Saturday, December 16, 2017

It was nearly impossible to scroll through social media this week without seeing a post tagged #metoo. The hashtag filled Instagram, Facebook, and Twitter, bringing a flood of personal stories with it. And, like any viral campaign, it also elicited its fair share of backlash.

But what does “me too” mean, and where did the hashtag come from? Here’s what you need to know.

How did it start?

The idea for the hashtag started with singer/actress Alyssa Milano, as a means of addressing the prevalence of sexual assault and harassment in America. The celebrity posted on Twitter, asking people who had experienced sexual violence to reply “me too” to her tweet.

She explained the idea behind the action in an accompanying screenshot.

“If all the women who have been sexually harassed or assaulted wrote ‘Me too’ as a status, we might give people a sense of the magnitude of the problem,” she wrote.

The tweet has since garnered more than 61,000 replies and more than 22,000 retweets. The simple phrase – “Me too” – has become a viral hashtag, and spread to Facebook and Instagram as well.

While Ms Milano may have started the online campaign, however, the “me too” movement actually started with a Black activist in Harlem more than 10 years ago.

Community organiser Tarana Burke founded the me too Movement in 2006, in order to spread awareness and understanding about sexual assault in underprivileged communities of colour. Now, her organisation coordinates outreach in local schools and provides educators with resource kits to use in their classrooms.

“[Me too] was a catchphrase to be used from survivor to survivor to let folks know that they were not alone and that a movement for radical healing was happening and possible,” Ms Burke told Ebony.

She added: “In this instance, the celebrities who popularized the hashtag didn’t take a moment to see if there was work already being done, but they also were trying to make a larger point.”

Why now?

As Ms Burke’s movement shows, sexual violence has been a pressing issue for years. But the “me too” hashtag took off this week in the wake of some troubling news: Renowned producer Harvey Weinstein was publicly accused of sexually harassing multiple women who had worked with him. (Mr Weinstein has said that all sexual relations were consensual and his legal team have called other allegations “false”.)

The news inspired dozens of female celebrities – including Gwyneth Paltrow, Angelina Jolie, and Kate Beckinsale – to open up about being harassed by Mr Weinstein and other Hollywood bigwigs. Several male celebrities also spoke up about the need to put a stop in sexual violence in their industry.

At Elle’s Women in Hollywood event on Monday, actress Reese Witherspoon said she had been sexually assaulted by a director when she was just 16.

“I have just spoken to so many actresses and writers, particularly women, who have had similar experiences and many of them have bravely gone public with their stories,” she said. “That truth is very encouraging to me and everyone out there in the world because you can only heal by telling the truth.”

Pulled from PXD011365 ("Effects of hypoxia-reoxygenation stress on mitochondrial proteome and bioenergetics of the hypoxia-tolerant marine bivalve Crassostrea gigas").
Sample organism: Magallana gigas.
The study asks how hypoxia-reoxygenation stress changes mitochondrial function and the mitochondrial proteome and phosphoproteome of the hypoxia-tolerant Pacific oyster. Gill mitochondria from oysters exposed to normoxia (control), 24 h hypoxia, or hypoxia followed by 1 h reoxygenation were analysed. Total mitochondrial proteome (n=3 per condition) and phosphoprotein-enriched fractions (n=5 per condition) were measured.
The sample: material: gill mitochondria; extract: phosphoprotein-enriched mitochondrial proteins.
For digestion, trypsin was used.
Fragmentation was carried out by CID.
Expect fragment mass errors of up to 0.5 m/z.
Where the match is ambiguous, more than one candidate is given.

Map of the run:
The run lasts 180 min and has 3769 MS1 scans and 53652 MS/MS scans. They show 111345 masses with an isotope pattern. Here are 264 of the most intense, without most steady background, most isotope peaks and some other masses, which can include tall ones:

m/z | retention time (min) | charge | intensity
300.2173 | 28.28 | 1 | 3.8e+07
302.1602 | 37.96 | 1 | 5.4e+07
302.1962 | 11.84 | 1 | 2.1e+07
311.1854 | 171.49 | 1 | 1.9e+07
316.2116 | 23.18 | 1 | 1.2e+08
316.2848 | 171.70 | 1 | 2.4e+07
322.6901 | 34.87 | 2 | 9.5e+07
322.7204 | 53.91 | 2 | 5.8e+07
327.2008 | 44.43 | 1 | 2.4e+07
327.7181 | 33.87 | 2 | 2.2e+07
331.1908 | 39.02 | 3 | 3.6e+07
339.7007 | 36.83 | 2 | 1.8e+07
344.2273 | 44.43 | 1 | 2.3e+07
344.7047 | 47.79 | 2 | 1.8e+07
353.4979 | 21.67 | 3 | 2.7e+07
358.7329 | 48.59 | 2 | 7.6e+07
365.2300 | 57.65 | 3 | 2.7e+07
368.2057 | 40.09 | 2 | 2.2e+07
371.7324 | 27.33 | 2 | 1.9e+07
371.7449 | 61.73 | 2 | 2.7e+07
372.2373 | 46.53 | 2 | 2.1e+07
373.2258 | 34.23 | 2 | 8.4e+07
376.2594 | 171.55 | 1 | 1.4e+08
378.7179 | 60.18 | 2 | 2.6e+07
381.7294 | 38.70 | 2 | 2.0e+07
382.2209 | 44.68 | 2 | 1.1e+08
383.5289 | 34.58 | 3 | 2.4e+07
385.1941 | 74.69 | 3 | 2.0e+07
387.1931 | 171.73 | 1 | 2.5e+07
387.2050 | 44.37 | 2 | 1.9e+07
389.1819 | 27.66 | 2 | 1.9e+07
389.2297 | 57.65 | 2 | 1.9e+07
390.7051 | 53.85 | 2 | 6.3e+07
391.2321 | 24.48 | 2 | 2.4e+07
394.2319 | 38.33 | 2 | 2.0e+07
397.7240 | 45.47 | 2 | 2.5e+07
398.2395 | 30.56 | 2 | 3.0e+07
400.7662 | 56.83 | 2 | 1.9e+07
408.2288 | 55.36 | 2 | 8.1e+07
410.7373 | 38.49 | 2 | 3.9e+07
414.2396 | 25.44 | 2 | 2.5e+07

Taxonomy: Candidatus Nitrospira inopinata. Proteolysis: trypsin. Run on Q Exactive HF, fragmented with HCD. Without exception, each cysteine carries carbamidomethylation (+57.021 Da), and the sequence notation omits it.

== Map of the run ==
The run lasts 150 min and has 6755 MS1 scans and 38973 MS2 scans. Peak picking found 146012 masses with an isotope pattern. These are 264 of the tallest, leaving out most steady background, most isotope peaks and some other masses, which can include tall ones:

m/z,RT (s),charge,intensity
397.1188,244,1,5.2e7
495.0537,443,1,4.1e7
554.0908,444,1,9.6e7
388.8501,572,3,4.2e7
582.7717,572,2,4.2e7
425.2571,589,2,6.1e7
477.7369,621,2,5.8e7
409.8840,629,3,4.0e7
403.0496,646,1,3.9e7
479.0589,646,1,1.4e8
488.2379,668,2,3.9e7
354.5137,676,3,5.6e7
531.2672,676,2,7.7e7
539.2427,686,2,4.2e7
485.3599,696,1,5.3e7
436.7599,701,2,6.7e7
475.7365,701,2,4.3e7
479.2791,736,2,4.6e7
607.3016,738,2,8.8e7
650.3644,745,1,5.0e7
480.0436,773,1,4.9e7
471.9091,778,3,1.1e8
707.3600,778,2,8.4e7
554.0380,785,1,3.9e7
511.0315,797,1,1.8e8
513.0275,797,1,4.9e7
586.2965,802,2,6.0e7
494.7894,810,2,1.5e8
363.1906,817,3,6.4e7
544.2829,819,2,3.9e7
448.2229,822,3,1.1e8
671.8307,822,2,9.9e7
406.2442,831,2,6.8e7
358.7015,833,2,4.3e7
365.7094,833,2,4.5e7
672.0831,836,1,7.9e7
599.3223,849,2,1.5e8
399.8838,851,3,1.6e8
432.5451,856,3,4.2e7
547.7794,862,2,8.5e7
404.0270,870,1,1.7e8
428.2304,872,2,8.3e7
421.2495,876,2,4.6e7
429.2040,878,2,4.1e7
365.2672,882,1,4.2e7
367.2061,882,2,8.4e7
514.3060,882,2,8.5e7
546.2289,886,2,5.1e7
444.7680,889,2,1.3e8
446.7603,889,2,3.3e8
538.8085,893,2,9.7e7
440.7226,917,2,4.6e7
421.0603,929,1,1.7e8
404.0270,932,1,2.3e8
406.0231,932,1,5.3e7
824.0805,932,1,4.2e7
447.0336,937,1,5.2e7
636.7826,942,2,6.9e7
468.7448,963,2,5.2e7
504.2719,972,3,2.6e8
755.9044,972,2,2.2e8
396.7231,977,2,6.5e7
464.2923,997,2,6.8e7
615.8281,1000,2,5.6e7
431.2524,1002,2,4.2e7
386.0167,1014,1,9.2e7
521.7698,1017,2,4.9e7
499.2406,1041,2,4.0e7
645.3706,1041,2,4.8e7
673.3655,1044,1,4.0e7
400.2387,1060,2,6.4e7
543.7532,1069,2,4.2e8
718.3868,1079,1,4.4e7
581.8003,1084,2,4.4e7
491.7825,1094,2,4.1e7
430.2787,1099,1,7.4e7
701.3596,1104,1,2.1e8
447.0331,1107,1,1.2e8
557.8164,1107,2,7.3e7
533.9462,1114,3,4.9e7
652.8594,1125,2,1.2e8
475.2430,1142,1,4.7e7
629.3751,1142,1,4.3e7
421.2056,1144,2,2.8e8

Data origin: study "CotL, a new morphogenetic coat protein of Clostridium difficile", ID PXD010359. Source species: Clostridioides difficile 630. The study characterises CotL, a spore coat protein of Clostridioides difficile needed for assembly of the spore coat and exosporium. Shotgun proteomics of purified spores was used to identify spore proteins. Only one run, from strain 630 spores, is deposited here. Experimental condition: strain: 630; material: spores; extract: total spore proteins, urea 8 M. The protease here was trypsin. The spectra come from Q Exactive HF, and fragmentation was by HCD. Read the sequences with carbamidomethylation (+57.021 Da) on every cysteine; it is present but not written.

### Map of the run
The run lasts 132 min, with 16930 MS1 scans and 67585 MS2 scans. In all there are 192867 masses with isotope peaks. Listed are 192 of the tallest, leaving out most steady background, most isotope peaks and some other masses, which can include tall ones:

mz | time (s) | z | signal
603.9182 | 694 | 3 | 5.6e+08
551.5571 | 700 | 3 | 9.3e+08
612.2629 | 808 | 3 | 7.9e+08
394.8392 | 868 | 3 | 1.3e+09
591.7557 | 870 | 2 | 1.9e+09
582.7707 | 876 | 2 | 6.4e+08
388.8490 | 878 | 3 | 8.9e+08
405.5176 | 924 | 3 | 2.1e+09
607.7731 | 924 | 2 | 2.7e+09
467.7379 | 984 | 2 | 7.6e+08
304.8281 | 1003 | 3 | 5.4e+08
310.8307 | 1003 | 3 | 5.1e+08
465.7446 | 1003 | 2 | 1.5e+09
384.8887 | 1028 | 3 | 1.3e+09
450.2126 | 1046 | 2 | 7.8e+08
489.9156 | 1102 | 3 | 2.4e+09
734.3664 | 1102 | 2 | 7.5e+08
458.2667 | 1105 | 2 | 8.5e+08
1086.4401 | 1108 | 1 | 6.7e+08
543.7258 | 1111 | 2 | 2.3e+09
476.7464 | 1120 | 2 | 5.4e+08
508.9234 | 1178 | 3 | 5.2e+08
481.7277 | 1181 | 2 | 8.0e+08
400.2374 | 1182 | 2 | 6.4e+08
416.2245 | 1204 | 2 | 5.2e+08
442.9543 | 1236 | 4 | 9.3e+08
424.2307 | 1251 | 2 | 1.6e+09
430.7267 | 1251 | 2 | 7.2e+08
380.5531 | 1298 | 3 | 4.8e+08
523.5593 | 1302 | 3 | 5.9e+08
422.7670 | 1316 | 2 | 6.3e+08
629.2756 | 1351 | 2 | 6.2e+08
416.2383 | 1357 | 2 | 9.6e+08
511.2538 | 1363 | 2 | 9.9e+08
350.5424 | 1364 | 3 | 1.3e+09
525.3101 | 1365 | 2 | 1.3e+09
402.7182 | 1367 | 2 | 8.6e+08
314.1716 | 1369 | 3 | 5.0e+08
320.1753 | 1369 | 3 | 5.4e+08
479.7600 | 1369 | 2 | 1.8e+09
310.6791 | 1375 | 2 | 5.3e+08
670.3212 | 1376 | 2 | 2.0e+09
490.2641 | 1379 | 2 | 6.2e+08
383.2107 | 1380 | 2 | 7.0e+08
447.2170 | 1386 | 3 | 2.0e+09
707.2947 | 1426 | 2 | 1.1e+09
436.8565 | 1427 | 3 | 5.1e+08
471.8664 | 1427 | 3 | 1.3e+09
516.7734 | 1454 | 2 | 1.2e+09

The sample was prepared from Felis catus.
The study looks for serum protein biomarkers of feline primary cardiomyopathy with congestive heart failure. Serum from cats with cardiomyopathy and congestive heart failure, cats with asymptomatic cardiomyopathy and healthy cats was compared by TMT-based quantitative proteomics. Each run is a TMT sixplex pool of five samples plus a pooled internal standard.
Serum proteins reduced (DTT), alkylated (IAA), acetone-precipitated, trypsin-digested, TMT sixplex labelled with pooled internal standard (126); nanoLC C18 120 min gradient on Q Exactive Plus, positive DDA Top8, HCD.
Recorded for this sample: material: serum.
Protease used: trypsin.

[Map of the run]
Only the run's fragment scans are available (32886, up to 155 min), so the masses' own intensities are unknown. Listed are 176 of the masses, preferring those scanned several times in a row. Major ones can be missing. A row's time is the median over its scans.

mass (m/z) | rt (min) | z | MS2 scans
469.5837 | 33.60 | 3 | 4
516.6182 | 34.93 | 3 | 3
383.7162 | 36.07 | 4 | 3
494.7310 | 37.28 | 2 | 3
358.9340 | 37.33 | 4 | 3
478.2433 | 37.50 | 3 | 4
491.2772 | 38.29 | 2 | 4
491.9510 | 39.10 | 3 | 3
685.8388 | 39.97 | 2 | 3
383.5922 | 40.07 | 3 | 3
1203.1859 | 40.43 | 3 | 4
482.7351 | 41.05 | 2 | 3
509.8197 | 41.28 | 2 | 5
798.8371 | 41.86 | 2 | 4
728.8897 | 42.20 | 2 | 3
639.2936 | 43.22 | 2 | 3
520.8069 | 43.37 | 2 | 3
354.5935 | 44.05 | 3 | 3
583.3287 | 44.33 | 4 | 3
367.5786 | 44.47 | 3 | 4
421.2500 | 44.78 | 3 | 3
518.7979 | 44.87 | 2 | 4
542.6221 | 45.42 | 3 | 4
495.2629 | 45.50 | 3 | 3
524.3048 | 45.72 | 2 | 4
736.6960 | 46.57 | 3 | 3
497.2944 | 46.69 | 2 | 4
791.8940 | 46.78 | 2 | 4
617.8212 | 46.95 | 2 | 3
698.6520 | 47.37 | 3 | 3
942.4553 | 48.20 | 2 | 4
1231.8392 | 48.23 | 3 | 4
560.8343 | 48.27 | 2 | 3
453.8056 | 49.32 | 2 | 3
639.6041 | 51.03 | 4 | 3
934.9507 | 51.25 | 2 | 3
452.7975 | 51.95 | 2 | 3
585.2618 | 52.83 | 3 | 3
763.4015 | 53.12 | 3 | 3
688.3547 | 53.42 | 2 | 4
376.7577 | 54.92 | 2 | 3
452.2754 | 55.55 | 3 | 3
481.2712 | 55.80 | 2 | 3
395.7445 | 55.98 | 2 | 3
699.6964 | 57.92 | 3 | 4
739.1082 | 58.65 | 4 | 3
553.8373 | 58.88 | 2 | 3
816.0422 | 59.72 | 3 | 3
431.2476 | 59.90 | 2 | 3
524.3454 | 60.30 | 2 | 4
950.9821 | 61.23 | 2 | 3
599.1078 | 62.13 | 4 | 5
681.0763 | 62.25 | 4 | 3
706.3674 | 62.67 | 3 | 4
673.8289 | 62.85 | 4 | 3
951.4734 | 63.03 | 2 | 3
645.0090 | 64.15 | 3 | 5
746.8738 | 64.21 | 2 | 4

Who’s using it?

Aside from Ms Witherspoon and the Weinstein accusers, many other celebrities have made their stories of sexual violence known by using the “me too” hashtag.

Actress Anna Paquin, known for her work in True Blood, replied to Ms Milano’s tweet. Sitcom star Debra Messing retweeted it, and actress Gabrielle Union shared a similar tweet.

Lady Gaga, who has spoken previously about being sexually assaulted, tweeted simply, “#MeToo.”

Actress Evan Rachel Wood opened up more about her experience, tweeting: “Because I was shamed and considered a ‘party girl’ I felt I deserved it. I shouldnt have been there, I shouldn’t have been ‘bad’ #metoo.”

Several male celebrities also said they had been affected by sexual violence.

“Me too. I don’t know if means anything coming from a gay man but it’s happened. Multiple times,” wrote Hamilton star Javier Muñoz.

Barry Crimmins, a comedian and political satirist, added: “As a male childhood rape survivor who has gone public and had so many disclose to me, I promise: any rape stat you see is low.”

What are some of the criticisms?

Some of the earliest criticisms came from men, who felt excluded from Ms Milano’s tweet. Several pointed out that men can be victims of sexual violence too, though at a statistically lower rate than women.

Some women, however, felt the hashtag actually removed blame from male perpetrators, putting the onus on female survivors.

“Why are we still demanding that women out themselves as survivors, again and again and again, rather than demanding that men out themselves as abusers?” wrote Heather Jo Flores. “…Men, it’s not our job to keep reminding you. Remind each other, and stop abusing.”

Still others said they resented the need to constantly recount a painful experience, without seeing results. Meg Nolan, writing for Vice, lamented the fact that women are “tasked with performing our pain so often”. The Daily Beast’s Olivia Messer questioned whether changed required “the horror of every woman I know swimming in her own trauma on social media so you can all see it”.

So even as “me too” posts flooded social media, friendly reminders cropped up as well: No one is obligated to share their story if they don’t want to.